Taking shape: Marco Island Academy’s new permanent campus nearing completion

Lance Shearer

Marco Island Academy has achieved remarkable success in the 10 years since it began in a rented space, before moving to prefabbed modular classrooms. Now, the school is racing to complete its state-of-the-art permanent home, thanks to the vision of its leaders, particularly founder and board chair Jane Watt, and the generosity of well-heeled and public-spirited donors.

The three-story academic center, Manta Ray Hall and the arts and athletic facility are fully up, dried in, and having interior finishes and equipment put into place, next to the existing campus on San Marco Road. The push is on, said Watt, to have the gymnasium ready to hold the school’s graduation ceremony at the end of this academic year in May.

“We’re on schedule to do the graduation in the new building on May 28,” said Watt, as she showed a visitor the progress that has been made since groundbreaking for the new facility in May of 2019. This will be a marked contrast from last year’s graduation, held in the parking lot at Veterans’ Community Park, with students’ families remaining in their cars, and graduating seniors stepping out to walk masked-up and receive their diplomas.

Initially, the new school was to be built in three phases as contributions to the building came in, but an outpouring of community support allowed construction to proceed without a halt. The only constraint is that phase 3, which will comprise playing fields and athletic facilities, is going to go where the modular classrooms sit now, so construction cannot begin until after the “trailers” are removed. This will happen shortly after the completion of the school year, said Watt, and students will begin the 2021-2022 academic year in the new buildings.

Along with Watt, Mark Melvin, a member of the MIA Leadership Advisory Board and National Advisory Board, and an engineer and longtime construction professional who has been instrumental in bringing the new campus and its high-tech features to fruition, expounded on some of the features the new school will feature. It will incorporate many new technological innovations, from smartboards in every classroom to swiped keycard access panels at each door that will provide a moment-by-moment verification of where each student and staff member is in real time. Throughout the school, 87 video cameras will monitor every area – “except the restrooms,” said Melvin, “and we will have facial ID and proximity sensors to know who is in there.”

All glass in the building is hurricane-rated, and the structures exceed the Miami-Dade hurricane requirements, said Melvin. “Every other cell is poured solid, with rebar, making it tremendously strong.”

With fundraising well in hand and construction proceeding smoothly, Watt bubbled with enthusiasm as she led the tour, almost seeming to float an inch or two above the concrete flooring. She compared the school to a butterfly emerging from its chrysalis, taking on a beautiful new form, while pausing for a moment to appreciate the prefab buildings that got them this far, including weathering a direct hit from Hurricane Irma with minimal damage.

She pointed out rooms for various departments, talked about color schemes, with interior walls being painted as she spoke, and pointed out swatches for the exterior walls with their three-dimensional depictions of manta rays, the school’s mascot.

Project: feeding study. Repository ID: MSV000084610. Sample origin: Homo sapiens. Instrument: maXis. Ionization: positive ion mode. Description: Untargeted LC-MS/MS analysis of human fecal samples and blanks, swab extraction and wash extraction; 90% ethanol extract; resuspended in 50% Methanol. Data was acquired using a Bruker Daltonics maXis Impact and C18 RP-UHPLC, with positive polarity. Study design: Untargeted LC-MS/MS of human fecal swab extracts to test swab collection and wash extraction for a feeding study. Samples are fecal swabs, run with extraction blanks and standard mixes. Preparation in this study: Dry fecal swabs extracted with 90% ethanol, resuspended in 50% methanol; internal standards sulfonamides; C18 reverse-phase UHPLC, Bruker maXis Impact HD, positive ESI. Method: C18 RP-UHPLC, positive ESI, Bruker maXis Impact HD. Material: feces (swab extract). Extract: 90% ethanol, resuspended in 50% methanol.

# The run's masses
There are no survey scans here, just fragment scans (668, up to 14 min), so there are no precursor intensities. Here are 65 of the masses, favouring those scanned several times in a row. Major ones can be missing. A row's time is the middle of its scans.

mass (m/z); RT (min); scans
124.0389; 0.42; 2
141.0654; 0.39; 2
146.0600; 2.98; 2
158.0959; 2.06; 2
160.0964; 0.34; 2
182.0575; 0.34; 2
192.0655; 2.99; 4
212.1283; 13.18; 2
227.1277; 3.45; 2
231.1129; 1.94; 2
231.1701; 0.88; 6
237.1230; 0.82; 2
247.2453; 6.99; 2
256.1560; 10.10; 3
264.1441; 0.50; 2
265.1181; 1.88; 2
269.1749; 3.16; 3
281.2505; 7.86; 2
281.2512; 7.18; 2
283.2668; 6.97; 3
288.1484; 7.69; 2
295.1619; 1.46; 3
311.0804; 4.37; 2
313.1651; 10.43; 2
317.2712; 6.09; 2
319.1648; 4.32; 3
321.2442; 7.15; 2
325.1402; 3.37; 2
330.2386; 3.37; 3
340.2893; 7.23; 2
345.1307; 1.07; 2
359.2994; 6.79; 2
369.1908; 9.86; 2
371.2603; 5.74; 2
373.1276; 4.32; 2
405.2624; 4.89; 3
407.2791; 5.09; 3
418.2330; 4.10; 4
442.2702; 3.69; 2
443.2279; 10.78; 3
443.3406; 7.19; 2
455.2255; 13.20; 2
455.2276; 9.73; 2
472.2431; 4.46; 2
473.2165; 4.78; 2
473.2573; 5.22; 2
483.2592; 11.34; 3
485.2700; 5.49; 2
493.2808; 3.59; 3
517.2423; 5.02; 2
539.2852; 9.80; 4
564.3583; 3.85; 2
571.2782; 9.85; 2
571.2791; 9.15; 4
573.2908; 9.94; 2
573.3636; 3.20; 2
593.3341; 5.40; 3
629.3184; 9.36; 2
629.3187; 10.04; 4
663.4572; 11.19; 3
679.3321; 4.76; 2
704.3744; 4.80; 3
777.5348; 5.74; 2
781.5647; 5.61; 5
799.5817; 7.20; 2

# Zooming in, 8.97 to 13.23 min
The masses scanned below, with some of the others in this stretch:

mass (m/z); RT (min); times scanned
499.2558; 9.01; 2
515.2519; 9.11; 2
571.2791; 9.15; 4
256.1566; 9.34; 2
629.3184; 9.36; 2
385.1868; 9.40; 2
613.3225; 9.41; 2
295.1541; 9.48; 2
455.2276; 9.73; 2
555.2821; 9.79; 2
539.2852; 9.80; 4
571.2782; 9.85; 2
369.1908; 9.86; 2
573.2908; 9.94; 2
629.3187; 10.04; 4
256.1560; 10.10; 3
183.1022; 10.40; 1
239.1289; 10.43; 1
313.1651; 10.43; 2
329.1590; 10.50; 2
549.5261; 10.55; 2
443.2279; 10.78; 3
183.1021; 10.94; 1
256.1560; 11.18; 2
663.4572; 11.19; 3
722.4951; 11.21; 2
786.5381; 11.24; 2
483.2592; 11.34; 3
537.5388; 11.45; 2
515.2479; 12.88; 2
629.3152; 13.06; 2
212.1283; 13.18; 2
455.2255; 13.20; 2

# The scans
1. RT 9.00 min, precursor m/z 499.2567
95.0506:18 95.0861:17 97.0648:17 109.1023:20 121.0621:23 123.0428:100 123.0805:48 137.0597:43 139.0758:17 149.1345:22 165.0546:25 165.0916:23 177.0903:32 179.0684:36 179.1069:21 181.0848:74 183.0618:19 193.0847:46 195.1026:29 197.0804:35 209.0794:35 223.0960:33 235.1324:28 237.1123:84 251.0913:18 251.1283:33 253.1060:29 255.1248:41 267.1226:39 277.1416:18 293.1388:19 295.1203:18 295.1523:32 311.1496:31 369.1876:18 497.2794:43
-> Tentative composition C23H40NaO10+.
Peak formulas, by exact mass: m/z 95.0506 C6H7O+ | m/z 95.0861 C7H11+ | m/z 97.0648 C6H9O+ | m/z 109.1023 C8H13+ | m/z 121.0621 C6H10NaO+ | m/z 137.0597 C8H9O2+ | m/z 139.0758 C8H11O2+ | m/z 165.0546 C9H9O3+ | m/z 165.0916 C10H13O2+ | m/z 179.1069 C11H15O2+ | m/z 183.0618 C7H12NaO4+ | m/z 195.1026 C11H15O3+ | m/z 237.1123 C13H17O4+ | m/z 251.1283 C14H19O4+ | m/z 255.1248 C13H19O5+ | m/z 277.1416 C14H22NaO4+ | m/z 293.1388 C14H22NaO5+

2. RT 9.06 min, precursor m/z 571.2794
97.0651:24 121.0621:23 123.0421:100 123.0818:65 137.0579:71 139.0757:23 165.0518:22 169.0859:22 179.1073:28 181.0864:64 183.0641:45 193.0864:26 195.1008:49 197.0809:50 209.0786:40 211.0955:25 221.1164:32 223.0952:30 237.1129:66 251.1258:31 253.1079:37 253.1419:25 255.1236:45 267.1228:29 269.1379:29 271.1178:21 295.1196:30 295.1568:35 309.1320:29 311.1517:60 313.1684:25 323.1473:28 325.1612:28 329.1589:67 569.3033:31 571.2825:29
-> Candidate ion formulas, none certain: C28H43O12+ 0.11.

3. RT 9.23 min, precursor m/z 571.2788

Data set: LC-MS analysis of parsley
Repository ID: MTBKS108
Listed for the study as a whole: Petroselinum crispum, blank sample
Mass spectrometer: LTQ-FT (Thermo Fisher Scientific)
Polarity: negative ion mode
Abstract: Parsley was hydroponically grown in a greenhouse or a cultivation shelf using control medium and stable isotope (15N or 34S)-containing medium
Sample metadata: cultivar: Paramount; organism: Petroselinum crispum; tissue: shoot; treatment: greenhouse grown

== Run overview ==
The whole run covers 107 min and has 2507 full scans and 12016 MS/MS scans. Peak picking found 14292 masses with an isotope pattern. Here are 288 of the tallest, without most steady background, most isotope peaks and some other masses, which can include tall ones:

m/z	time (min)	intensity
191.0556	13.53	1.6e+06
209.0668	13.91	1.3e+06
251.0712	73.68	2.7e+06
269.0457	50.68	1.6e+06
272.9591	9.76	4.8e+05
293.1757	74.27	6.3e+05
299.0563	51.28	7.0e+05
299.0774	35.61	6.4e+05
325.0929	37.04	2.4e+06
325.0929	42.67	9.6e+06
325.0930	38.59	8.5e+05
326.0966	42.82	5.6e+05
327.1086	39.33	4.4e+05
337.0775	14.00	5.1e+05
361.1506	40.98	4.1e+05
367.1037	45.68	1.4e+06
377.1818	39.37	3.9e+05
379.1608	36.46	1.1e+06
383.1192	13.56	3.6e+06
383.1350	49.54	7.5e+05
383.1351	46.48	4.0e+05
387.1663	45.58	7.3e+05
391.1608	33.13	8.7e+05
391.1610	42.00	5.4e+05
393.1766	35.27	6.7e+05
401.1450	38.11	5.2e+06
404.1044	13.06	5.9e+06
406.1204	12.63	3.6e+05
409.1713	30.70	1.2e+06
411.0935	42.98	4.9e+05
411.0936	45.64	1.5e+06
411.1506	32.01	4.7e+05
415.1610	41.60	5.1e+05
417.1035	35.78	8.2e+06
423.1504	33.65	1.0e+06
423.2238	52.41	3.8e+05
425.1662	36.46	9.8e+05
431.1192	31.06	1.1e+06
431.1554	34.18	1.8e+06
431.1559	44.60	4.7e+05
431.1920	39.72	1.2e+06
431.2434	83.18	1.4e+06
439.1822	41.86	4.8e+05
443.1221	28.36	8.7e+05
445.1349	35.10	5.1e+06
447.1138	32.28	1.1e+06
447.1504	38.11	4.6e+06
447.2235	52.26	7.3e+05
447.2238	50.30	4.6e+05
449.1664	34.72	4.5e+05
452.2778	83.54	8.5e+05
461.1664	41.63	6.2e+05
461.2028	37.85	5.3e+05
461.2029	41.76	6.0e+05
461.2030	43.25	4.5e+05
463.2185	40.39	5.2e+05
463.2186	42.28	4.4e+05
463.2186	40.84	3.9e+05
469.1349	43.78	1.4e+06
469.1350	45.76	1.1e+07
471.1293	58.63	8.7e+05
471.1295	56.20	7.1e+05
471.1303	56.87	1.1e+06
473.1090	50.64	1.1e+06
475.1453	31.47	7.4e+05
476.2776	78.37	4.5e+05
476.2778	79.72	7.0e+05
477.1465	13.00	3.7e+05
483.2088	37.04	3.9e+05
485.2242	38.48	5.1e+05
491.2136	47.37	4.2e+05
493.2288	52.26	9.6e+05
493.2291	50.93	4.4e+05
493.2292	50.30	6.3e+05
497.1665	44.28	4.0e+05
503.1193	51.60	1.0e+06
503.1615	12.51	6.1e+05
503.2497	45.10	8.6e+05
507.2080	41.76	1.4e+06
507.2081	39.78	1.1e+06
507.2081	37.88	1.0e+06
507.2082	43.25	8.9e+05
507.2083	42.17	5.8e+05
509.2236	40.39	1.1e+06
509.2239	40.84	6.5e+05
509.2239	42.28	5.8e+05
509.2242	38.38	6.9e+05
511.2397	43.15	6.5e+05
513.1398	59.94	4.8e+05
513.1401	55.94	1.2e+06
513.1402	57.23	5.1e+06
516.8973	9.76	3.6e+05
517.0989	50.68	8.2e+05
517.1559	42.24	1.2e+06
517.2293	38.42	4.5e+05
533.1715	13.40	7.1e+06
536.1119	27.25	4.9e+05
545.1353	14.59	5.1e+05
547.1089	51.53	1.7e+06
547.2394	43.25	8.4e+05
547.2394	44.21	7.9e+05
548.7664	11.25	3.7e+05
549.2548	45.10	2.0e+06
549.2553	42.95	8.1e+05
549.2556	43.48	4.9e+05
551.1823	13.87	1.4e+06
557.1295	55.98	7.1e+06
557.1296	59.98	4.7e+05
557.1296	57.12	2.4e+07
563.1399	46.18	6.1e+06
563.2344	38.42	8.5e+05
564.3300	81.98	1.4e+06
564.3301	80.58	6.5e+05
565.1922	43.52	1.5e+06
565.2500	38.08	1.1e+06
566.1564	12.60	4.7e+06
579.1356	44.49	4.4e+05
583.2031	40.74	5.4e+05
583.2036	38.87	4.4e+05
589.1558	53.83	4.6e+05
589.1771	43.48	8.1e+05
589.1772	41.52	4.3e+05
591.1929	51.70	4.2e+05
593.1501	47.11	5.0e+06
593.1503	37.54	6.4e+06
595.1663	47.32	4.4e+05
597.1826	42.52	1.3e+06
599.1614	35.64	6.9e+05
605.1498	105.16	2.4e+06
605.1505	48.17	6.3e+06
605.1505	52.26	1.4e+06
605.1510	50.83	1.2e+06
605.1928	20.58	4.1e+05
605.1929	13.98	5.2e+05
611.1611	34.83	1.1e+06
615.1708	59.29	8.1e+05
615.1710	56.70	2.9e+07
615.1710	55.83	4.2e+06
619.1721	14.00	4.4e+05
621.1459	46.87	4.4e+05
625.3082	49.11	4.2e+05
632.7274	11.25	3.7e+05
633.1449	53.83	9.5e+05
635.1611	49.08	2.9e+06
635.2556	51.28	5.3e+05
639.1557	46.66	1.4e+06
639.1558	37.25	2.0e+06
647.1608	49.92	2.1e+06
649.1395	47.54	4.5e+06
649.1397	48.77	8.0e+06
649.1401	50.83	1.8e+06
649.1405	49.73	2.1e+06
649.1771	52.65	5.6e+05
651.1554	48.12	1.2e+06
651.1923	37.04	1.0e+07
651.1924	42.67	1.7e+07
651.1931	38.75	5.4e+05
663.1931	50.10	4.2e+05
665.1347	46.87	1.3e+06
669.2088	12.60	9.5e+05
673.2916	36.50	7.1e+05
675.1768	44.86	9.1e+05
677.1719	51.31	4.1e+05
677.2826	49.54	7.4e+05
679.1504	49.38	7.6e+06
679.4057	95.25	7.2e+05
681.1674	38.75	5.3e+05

“It’s going to be the most beautiful campus you’ve ever seen,” she said, “not a box or institutional. We’ll have all new furniture – most of the teachers have been working on donated desks – and every teacher gets their own room.” There will even be, for the first time, an office for the board chair, her.

The adjacent boardroom has a glass panel looking down on the gymnasium below and its stage, where the graduation will take place in May. In all, the academic building will total over 25,000 square feet on three floors.

Watt’s own children mirror the past, present and future of the school. Daughter Olivia went through the school in the modular era, Johnny will make the transition to the new building next year, and her son Jacob will move up from Marco Island Charter Middle School in August, starting high school in the new facility.

MIA is a charter public high school, meaning there is no tuition for students. Watt touted the advantages of attending a smaller school. “There are lots of opportunities for leadership,” she said. With approximately 215 students, MIA is an A rated school, ranked in the top two percent of the nation’s most challenging high schools, designated a High-Performing Charter School by the Florida Dept. of Education, and ranked as one of the nation’s most academically challenging schools by the Washington Post.

The school reached its $14.1 million capital campaign goal in November, although there are still – always – additional needs and opportunities for giving, as well as naming opportunities. Marco Island Academy is a 501(c)3 charitable organization.

Speaking of naming opportunities, Watt pointed out that Melvin, who has given over $3.2 million to the school, transferred all his naming rights to others, including naming the signature lobby after Jane and her husband, and permanently designating the principal’s office after the incumbent, Melissa Scott.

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